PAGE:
THE ROAD AS A METAPHOR
By Uthman Shodipe
JUST before the road of despair, there is a cordon of affluence and security. Here there is the comfort of empowered riches. Here you see the smart alert visages of learning and wealth. Here you see the confident gait, the vibrant openness exuding from the luxurious totality of everything. In the adornments of the palatial splendour, in the placid animation of the beautiful faces, in the tinseled pride of the ladies embroidered in lacy glamour, in the strutting eminence of men aglow in full contentment — there is a uniform paradisal stamp. The cordon of affluence is serene, swept clean of the cluttering encumbrances of fundamental drudgeries. It is an oasis of burnishing, asphaltic spread where men cruise about in detached revelry, where children loll in the open spaces, enclosed in the protective bosom of innocence and abundance.
There is a general unhurriedness here. There is no feverish flurry of industry. There is no driven stampede of survivalist mettle. This is not some careless withdrawal into languor. It is a resolute pace of discernment, the certain grasp of the contents of today, the assurance about the augurial spectacle of tomorrow. Here you see all the beaming favours of heaven; the gentle repose of peace, the warmth of power, the happy, infectious radiance, the spilling cornucopia of splendid riches.
And, alas, just at the edge of this bounteous glow, in a rude, junctoral delimiting of the zone of affluence and security, there is an abrupt termination of the asphaltic spread. From this point of severance, there is a rousing of despair, the awakening of squalor and defeated dreams. Suddenly, the road opens in eternal stretches of red earth. It dips and rises in ceaseless contours and halting mounds. It is a depressing, winding spread, rutted in innumerable ubiquity, sprouting with rough, outgrowth of harassing rocks.
Strung at the opposite margins of the road are the forlorn concourses of miserable hovels clinging to each other in supportive desperation. Here, in drunkenly leaning formations, the hovels struggle in the wracking buffeting of decay, deepening in the depths of collapse. Some are with blighted roofs, smitten by sun, drenched by rain, broken into disuse by the relentless vicissitudes of nature. And there are yet other hovels with livened pillars, with savaging apertures at the frontages, with gaping fissures betraying the brittle vulnerability of the foundation stones.
Here poverty and disease scream at the world in imprisoned hoarseness. The poor is not relieved. The diseased is unclaimed. There is a caged permanence about everything. There is an overwhelming spiritual entrapment, the seeming ensnaring of thought and mobility. In the scarred, wrenching distortions of the road, in the running muddy pool, in the strewn refuse inhibiting passage, in the dark, swampy rutted earth — you behold the same engravening imagery etched in the faces on the road. The road and the faces are entwined in singular bondage.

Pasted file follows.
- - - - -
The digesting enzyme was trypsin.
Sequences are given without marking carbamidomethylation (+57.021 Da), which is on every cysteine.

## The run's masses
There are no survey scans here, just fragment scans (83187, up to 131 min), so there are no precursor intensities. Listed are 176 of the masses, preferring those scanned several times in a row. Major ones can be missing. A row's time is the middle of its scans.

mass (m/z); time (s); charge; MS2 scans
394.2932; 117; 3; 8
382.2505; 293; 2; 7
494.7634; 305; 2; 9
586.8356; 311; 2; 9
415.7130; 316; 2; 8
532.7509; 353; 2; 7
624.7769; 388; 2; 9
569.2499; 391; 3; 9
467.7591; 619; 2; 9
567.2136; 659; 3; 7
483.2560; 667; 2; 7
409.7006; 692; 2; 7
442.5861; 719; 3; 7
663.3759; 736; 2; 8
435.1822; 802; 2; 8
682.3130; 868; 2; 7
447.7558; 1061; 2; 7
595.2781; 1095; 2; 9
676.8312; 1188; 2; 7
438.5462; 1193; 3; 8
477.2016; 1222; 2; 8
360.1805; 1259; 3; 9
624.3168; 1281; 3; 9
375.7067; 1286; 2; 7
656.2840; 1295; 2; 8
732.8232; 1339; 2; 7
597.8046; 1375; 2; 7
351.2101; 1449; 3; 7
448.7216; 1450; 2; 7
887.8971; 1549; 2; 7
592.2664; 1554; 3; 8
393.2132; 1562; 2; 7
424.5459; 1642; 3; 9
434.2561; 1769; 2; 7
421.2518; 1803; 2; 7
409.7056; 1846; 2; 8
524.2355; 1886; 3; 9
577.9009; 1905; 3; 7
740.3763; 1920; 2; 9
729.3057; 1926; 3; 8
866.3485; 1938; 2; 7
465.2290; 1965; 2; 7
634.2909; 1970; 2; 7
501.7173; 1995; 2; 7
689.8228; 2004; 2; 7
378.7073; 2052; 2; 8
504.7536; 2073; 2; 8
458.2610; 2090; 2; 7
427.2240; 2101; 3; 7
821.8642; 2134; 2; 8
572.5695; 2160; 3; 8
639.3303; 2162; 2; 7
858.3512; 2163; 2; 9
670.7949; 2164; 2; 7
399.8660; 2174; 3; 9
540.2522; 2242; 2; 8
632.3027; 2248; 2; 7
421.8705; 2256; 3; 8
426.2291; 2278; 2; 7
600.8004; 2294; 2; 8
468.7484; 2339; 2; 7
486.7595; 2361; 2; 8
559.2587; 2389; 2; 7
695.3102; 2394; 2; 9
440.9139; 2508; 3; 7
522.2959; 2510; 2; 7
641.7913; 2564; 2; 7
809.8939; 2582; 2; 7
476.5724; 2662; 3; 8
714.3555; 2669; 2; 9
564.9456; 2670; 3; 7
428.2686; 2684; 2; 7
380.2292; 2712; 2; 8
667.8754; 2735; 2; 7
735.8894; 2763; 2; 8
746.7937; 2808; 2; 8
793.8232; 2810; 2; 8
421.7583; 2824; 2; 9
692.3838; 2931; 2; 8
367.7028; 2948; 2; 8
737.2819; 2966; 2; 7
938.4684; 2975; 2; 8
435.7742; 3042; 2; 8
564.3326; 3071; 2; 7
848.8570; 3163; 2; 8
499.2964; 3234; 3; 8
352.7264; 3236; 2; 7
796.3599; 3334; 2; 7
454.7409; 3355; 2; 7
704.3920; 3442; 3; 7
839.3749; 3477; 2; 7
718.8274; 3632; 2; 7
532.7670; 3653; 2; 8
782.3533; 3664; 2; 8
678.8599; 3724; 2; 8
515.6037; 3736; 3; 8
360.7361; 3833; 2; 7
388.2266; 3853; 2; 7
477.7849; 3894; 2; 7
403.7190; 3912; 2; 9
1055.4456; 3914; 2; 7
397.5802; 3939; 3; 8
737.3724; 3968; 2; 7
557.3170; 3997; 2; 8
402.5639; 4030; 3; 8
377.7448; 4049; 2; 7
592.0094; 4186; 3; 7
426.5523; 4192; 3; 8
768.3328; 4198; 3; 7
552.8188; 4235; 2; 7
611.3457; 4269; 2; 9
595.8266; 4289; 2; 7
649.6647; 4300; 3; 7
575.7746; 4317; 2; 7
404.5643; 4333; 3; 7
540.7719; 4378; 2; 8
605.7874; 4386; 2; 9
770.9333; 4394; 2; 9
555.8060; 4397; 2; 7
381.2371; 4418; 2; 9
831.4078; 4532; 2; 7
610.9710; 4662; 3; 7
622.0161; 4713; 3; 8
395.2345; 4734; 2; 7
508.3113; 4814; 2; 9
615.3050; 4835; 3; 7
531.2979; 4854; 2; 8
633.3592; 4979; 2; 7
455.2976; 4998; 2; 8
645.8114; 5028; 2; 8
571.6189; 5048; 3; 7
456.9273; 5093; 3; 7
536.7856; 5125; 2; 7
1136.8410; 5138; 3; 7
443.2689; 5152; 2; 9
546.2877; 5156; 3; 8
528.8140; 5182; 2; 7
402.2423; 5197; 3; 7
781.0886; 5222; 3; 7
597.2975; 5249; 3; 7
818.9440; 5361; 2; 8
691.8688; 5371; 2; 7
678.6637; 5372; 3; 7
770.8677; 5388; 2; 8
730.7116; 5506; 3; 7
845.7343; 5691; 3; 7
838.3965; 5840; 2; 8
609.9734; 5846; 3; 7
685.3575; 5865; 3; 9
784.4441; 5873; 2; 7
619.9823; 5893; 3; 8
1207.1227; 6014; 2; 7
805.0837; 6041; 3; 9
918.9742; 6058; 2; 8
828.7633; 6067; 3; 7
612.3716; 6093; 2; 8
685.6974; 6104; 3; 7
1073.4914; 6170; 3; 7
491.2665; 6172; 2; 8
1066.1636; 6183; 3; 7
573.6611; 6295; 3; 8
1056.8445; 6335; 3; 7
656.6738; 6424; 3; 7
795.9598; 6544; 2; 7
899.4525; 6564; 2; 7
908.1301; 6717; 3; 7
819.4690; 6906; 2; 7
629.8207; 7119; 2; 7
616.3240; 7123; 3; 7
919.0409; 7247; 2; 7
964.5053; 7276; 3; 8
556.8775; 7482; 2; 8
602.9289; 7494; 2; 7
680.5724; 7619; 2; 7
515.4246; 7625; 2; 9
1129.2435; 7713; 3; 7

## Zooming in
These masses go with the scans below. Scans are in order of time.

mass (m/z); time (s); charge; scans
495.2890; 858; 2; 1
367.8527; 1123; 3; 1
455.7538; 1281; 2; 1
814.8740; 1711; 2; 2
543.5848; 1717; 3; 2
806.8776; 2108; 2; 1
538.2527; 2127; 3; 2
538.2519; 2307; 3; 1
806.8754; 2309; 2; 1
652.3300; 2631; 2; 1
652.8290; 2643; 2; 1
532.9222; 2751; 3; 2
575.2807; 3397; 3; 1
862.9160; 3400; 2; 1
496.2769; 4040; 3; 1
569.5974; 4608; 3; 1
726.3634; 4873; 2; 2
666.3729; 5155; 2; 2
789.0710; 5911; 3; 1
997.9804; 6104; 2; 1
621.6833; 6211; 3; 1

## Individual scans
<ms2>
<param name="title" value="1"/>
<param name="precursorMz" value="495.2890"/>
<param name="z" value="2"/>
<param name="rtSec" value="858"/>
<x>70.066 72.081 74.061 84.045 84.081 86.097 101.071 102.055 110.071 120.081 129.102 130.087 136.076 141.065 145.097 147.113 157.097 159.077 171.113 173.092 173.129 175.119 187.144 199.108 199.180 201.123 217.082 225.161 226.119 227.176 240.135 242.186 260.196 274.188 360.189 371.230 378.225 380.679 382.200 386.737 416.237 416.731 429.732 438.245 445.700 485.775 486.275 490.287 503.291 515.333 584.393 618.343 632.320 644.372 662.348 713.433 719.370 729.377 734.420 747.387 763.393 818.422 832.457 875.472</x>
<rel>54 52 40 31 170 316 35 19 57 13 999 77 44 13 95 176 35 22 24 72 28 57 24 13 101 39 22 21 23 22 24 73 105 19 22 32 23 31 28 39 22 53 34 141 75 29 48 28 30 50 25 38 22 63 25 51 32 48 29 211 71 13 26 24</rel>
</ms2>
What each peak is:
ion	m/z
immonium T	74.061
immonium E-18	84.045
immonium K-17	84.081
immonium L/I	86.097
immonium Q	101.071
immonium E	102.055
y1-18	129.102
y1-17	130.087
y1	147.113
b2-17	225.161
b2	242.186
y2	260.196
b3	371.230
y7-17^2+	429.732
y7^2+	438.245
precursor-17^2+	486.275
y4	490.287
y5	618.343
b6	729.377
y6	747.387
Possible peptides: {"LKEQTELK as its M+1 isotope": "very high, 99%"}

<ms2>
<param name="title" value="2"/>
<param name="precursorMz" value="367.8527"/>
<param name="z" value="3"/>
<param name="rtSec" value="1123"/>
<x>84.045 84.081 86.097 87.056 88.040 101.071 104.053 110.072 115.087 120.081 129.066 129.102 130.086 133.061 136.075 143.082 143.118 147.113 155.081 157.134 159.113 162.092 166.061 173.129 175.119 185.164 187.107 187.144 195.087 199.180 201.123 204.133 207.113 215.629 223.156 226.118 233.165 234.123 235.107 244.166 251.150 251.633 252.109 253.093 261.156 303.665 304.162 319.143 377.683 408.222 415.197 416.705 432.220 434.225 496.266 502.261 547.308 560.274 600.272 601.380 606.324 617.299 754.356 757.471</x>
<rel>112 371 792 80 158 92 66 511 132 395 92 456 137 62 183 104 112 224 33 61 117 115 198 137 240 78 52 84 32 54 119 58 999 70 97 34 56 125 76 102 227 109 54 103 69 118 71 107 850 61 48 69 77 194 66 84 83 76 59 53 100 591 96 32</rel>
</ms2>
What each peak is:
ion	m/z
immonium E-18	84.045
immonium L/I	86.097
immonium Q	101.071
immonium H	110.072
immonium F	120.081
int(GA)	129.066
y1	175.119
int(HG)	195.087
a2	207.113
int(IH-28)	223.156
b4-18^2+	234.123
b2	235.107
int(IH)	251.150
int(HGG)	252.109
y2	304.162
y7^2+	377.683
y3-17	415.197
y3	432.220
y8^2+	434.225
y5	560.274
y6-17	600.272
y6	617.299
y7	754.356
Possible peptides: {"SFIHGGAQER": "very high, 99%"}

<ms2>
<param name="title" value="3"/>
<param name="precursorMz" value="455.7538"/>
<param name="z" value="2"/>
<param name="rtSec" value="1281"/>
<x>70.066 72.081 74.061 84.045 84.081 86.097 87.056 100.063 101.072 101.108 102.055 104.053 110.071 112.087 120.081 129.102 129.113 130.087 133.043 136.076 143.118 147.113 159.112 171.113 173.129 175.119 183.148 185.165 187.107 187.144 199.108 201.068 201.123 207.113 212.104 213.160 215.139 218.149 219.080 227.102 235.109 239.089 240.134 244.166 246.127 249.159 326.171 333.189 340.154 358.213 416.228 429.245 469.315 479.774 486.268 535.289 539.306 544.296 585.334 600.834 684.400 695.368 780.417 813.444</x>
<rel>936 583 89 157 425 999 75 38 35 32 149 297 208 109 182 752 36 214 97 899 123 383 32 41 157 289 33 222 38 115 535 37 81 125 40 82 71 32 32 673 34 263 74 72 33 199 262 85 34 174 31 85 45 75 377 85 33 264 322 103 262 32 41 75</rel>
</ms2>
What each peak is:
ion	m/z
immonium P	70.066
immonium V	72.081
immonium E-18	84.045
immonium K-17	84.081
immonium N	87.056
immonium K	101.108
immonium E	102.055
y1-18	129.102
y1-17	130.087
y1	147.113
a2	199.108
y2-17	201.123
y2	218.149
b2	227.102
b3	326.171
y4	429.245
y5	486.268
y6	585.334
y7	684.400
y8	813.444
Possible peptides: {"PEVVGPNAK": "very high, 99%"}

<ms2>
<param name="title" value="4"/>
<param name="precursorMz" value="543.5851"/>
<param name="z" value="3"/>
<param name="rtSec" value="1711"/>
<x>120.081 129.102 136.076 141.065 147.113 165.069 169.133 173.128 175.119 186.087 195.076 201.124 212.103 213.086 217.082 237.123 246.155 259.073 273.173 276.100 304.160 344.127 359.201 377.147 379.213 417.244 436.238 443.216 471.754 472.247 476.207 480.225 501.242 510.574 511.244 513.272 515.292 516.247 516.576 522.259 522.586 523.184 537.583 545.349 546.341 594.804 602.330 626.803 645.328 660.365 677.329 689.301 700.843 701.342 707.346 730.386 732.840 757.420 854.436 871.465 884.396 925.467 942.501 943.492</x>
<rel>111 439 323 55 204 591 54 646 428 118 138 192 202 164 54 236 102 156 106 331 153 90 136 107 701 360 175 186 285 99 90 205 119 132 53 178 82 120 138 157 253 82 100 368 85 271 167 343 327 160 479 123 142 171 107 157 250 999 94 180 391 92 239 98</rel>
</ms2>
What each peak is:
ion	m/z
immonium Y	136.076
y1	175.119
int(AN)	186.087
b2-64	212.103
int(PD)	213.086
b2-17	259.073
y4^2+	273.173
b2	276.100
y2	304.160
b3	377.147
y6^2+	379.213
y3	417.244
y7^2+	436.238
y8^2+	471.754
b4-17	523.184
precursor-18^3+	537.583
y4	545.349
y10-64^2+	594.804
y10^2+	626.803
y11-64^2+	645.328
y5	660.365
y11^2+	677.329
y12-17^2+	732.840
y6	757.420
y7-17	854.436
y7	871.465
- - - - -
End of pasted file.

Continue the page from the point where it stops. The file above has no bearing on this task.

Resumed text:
You see this in the poignant embittered laceration in the carpenter who hammers at the wind, sculpting nothing, feigning a productive importance even in the painful grip of idleness. You see this in the frowning aspect of the tailor who loafs in the haunting emptiness of a shop, pacing about in compulsive restlessness. You see this in the chemist beclouded in souring permanence, his eyes darkened in unrelieved woe.
There is a frightening, somnolent inanimity here. Despite the struggle of the carpenter, despite the persistence of the wrinkled woman, riveted in the sun, presiding over miserable articles, despite the punctual, perpetual sentry of the herbal woman — there is an air of defeat and forfeiture here. There is a sense of collapse and degradation. The cluttering of the road with the roaming goats, with the naked children, with the pockets of housewives and maidens in droning chatter may register an image of excitement and animation. The dramatic feigning of the carpenter and the engrossed pacing of the tailor may even suggest the intimations of entrepreneurial fruitfulness.
Not true. Of course, there is an industry on the scarred road. There is an hardened relentlessness sweeping across everywhere. There is an heroic grasping for a purpose, the trenchant latchment to survival and decency. There is a genuine ethical commitment. But all is futile. The tailor does not sew enough clothes for sustenance. The carpenter does not make enough benches to pull himself away from the starvation margins. The barber, the meat hawker, the groundnut seller are all frozen in bruising poverty.
There is a nakedness everywhere. There is a uniting emptiness; the vacant, dreamy stare, the frustrating groping for a place in the sun, the gripping abandonment struggling for rescue. You may pity the faces on the road. You may feel pained amid the exhausting torment of their hardships. And you may even perceive their vigils on the road in heroic measurement. These may all have some valid temptings. Only that.
But they lack dispassionate legitimation. Must the faces remain forever on that blighted road? Must the faces be detained forever in hopeful idleness, waiting for rescue? The faces must dare. The faces must seek a new path, boldly striking out on a more redemptive passage, rescuing themselves from the withering stretches of imprisonment.
It is true that salvation may not be discernible on the new course. It is true that the redemptive dreams may not be glimpsed beyond the blighted road. Not to worry. There is always a rectifying progression in the womb of discovery, in the plumbings of a new course. There is no virtue in residing on the road of grief with acquiescent slumber. Paradise does not beckon to an inert people. It is seized by the adventurous probing of the alert.
First published Tuesday, 28 October, 1997.